Safe to "break" a 15 year old to ride? - Page 2
 
 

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Safe to "break" a 15 year old to ride?

This is a discussion on Safe to "break" a 15 year old to ride? within the Horse Training forums, part of the Training Horses category
  • How to break 15 year horse
  • How to break a 15 yr old horse safely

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    07-17-2012, 10:41 PM
  #11
Weanling
I have two TWH horses , Cash is 10 and Scooter is 21 ...Well Cash hadn't been rode in over 4 years and well, all I got from Scooter is he hasn't been rode in quite a few years...anyways one day the farrier come over and trimmed them up and I was telling him about them and he took each of them and just jumped on them with only the halter and a lead rope..They did fine...My friend come out and a few days later we saddled them up and they did fine ! Just treat her like a broke horse, just tack her up and go.
     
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    07-17-2012, 11:01 PM
  #12
Green Broke
I would treat her as nothing out of the ordinary is happening but don't just jump on. One persons idea of broke may not be what you think. Also training might not be what you want. Have someone there to help if something goes wrong but don't get to hopeful that you can just get on and ride.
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    07-17-2012, 11:04 PM
  #13
Yearling
I definitely won't be alone when this goes on. So you think I should act as if nothing is different to her, like I'm tacking up my other mare that I know is broke? Then hope she remembers most of her training, though don't expect to get to ride off into the sunset?
     
    07-17-2012, 11:14 PM
  #14
Green Broke
Quote:
Originally Posted by Ladybug2001    
I definitely won't be alone when this goes on. So you think I should act as if nothing is different to her, like I'm tacking up my other mare that I know is broke? Then hope she remembers most of her training, though don't expect to get to ride off into the sunset?
Yes, you don't want to frighten her. With something new if you act nervous they will too. But if she starts to get fidgety and nervous just take it slow. But otherwise carry on as normal. Maybe tack up a horse next to her first so she feels comfortable. You can also gauge her reaction to the other horse being tacked up to see how she might act.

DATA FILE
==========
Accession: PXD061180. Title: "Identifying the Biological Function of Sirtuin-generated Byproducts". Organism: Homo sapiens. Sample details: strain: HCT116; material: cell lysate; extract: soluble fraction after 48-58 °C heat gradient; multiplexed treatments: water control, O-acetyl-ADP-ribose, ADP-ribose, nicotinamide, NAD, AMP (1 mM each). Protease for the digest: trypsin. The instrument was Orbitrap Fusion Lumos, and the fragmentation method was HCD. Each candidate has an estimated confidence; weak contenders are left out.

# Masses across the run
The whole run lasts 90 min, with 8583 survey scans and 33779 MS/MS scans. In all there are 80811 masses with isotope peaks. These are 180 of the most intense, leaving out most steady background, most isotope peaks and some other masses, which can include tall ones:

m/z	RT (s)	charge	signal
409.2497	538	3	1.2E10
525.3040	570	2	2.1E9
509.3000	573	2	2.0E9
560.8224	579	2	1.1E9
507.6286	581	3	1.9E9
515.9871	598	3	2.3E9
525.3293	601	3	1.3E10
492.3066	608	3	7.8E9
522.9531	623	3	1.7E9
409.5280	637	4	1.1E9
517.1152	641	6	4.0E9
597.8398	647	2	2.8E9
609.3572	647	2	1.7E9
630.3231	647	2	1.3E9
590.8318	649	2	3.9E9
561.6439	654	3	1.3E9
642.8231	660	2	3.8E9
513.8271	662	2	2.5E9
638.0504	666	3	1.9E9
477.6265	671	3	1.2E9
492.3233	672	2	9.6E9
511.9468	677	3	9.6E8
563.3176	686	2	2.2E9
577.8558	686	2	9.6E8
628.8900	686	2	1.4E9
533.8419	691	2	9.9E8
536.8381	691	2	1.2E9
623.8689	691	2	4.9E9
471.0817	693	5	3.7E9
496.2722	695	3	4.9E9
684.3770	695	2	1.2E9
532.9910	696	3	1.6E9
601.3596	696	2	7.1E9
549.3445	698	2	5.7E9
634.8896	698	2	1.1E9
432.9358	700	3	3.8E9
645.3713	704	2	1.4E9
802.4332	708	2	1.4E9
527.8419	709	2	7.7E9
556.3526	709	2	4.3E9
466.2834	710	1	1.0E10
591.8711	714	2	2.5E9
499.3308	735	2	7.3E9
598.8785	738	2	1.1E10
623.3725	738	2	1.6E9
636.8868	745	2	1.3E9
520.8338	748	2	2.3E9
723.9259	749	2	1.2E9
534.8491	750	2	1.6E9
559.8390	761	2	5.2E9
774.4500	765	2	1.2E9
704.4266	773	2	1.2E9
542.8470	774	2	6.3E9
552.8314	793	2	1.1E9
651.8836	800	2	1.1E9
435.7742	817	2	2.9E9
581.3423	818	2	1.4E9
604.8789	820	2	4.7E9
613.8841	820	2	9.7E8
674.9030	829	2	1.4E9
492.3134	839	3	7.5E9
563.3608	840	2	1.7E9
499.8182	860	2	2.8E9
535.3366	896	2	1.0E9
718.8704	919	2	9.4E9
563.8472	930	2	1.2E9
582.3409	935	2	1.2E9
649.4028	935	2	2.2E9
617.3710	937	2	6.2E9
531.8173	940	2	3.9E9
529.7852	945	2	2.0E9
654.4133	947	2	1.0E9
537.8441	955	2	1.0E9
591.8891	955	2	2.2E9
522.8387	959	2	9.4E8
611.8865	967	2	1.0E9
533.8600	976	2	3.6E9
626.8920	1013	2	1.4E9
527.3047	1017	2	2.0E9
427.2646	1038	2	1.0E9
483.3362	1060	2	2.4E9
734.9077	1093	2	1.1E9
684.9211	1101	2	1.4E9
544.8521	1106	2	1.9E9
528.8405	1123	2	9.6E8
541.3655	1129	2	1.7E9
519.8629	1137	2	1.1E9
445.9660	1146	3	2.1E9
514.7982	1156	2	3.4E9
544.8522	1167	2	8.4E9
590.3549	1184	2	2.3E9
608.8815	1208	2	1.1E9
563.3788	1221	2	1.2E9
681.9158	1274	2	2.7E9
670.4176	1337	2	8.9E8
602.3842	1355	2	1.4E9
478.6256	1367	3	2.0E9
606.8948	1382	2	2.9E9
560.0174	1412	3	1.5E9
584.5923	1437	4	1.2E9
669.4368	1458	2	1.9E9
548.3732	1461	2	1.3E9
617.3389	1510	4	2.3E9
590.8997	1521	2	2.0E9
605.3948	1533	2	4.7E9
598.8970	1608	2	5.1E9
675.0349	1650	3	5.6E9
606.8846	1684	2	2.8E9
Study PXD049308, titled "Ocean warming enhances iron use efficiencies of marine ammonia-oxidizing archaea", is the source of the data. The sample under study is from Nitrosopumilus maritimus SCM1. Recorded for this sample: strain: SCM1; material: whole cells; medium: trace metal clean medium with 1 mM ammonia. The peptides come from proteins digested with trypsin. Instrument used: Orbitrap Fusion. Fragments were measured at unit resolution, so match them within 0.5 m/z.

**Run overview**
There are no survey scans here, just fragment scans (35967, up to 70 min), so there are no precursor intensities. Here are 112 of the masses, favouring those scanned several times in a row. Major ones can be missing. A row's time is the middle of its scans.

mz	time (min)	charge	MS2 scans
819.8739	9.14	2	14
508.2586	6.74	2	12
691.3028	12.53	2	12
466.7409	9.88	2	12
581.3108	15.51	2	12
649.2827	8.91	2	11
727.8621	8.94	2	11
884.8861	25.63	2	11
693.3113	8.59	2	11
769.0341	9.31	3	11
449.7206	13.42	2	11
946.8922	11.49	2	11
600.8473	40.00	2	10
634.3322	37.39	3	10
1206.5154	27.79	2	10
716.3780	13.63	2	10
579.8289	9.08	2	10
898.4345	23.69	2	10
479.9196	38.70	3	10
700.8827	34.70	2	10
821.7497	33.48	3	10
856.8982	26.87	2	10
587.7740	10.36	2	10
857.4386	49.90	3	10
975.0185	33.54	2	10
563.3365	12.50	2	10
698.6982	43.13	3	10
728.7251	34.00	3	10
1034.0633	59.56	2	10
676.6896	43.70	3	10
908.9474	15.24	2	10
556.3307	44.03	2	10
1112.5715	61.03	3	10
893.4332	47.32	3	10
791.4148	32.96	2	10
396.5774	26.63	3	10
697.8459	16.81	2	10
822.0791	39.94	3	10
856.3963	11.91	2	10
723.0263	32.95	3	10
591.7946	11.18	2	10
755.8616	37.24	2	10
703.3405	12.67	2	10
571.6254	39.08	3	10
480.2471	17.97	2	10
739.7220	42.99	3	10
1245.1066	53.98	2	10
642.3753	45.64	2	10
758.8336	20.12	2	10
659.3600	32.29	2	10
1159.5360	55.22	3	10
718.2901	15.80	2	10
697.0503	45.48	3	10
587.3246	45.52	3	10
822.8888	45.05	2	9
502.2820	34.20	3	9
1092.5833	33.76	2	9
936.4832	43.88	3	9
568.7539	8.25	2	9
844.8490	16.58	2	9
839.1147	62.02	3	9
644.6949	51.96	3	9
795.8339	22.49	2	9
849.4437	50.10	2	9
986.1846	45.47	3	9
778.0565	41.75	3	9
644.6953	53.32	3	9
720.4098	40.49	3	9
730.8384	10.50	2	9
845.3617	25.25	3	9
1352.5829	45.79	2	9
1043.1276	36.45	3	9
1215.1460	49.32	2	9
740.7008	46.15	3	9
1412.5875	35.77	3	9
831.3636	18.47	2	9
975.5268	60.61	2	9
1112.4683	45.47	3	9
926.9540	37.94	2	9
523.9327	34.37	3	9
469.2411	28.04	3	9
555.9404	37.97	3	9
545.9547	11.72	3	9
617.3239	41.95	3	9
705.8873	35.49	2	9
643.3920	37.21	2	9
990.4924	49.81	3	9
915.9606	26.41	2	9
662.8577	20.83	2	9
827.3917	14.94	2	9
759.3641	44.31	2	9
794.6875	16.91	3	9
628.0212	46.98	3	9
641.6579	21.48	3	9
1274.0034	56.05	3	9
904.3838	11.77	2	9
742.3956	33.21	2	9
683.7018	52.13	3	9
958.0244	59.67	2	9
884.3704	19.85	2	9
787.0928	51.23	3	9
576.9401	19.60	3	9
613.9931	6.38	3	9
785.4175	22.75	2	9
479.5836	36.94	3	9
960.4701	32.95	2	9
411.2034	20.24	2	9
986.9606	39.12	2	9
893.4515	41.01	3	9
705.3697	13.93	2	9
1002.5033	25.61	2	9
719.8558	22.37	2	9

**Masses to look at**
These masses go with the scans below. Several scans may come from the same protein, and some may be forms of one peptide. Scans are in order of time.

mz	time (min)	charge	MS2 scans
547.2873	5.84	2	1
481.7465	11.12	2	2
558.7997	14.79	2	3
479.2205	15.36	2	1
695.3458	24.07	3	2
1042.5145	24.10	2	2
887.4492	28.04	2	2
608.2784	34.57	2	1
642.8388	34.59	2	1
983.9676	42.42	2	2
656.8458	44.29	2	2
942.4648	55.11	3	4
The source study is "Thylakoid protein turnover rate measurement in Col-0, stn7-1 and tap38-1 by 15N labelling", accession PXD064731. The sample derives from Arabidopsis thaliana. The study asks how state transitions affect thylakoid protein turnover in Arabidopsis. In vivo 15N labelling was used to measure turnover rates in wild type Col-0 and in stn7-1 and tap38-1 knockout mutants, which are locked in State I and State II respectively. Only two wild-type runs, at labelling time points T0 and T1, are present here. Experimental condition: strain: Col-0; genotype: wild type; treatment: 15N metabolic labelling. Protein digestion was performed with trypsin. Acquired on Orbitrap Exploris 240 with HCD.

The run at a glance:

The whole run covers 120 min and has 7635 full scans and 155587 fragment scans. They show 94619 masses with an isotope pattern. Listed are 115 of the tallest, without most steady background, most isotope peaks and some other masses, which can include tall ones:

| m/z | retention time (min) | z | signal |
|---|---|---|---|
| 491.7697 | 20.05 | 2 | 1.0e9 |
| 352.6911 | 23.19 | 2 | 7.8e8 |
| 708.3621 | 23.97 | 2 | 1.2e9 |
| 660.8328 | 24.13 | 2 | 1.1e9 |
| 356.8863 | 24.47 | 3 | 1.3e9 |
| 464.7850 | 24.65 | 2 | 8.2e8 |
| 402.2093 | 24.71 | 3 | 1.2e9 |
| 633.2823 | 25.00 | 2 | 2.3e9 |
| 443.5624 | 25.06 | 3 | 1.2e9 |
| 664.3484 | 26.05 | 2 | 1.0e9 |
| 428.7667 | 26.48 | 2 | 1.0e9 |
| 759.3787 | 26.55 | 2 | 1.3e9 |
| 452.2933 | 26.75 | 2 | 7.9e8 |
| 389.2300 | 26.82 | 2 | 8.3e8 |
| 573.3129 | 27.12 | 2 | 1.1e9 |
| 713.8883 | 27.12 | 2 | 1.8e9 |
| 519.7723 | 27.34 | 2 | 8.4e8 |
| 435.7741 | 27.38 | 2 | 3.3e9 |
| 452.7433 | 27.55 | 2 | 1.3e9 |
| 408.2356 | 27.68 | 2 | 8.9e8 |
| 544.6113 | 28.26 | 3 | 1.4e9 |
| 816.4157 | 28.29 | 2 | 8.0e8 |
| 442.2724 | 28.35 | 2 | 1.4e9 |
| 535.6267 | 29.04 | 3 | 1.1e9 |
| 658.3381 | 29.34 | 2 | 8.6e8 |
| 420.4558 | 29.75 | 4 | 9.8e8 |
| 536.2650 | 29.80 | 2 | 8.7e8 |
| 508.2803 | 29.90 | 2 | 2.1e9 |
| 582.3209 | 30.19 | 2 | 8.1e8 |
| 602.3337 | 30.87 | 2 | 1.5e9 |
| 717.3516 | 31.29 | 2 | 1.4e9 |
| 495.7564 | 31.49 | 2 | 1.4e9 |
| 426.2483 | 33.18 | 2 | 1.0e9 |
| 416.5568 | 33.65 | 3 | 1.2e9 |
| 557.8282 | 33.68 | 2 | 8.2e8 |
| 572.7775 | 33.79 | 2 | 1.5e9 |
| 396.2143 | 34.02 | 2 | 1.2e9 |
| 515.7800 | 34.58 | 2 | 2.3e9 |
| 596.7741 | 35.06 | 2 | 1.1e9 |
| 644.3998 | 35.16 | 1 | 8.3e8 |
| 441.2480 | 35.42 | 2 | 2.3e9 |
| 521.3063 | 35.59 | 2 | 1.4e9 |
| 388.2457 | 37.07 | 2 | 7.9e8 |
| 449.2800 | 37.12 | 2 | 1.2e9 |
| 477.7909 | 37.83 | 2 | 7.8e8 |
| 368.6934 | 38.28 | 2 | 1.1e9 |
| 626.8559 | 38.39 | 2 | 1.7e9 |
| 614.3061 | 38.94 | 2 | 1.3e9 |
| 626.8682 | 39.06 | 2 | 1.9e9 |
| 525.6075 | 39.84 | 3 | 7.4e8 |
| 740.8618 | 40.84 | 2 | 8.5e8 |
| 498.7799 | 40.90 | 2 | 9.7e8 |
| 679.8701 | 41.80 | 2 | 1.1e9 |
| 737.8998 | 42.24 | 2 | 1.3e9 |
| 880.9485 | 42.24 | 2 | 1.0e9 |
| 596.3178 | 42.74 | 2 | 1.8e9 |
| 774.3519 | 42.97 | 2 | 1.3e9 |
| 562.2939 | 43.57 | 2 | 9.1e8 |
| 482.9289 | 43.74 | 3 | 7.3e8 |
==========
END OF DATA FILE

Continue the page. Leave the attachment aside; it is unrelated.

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    07-17-2012, 11:20 PM
  #15
Yearling
Quote:
Originally Posted by poppy1356    
Yes, you don't want to frighten her. With something new if you act nervous they will too. But if she starts to get fidgety and nervous just take it slow. But otherwise carry on as normal. Maybe tack up a horse next to her first so she feels comfortable. You can also gauge her reaction to the other horse being tacked up to see how she might act.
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She has seen me tack up my one mare and start riding her, she was extremely interested and watched the whole time. Though once out of sight she started calling to her, which caused a huge problem with me riding... It has caused my other mare to become buddy/barn sour.. Probably the main thing that got me wondering if the other mare is broke, because if she is I would then be able to go out on rides peacefully with another person as well.
     
    07-17-2012, 11:30 PM
  #16
Green Broke
Well I say try it. As long as you know how to safely dismount if you have too and someone is always there. If you have a round pen that would be best or any small confined place so you can see how she responds without the possibility of bolting.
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    07-17-2012, 11:33 PM
  #17
Yearling
Thank you for everyone's answers, it has helped a lot. I'll be sure to update tomorrow if I do go ahead and attempt. I'm hoping to, at least that is what I want. So we will see.
     
    07-18-2012, 02:18 AM
  #18
Weanling
...why wouldn't you be able to teach her to ride? My mare wasn't broken til she was 13yrs, and she was a crazy, stubborn old bat. She turned out just fine.
Her son wasn't broken til he was 7yrs, and he did just fine too.
There's no correct age to break a horse. Horses can get used to many things, regardless of age.
And I wouldn't approach her as if she's a two year old. She's not. She's a mature, full-grown horse who ought to have learned how to process information fairly effeciently by now. Just take it slow and don't assume she's going to have a heart attack at the sight of a blanket.
     
    07-19-2012, 11:59 PM
  #19
Yearling
Well, found out that Lena is broke to ride. She needs work, but over all she didn't buck me off or even spook when I got on her. She needs to work on responding to turning left and right but about it.

016.jpg
     
    07-20-2012, 05:04 AM
  #20
Trained
You can even teach old people new tricks, let alone dogs & horses!

Of course, can't tell much from that pic, but it appears the saddle may not be a good fit for her.... & your helmet's fallen off!

BTW, what does 'sull up' mean? I'm guessing it's like stocking up or such, heard it a couple of times lately.
     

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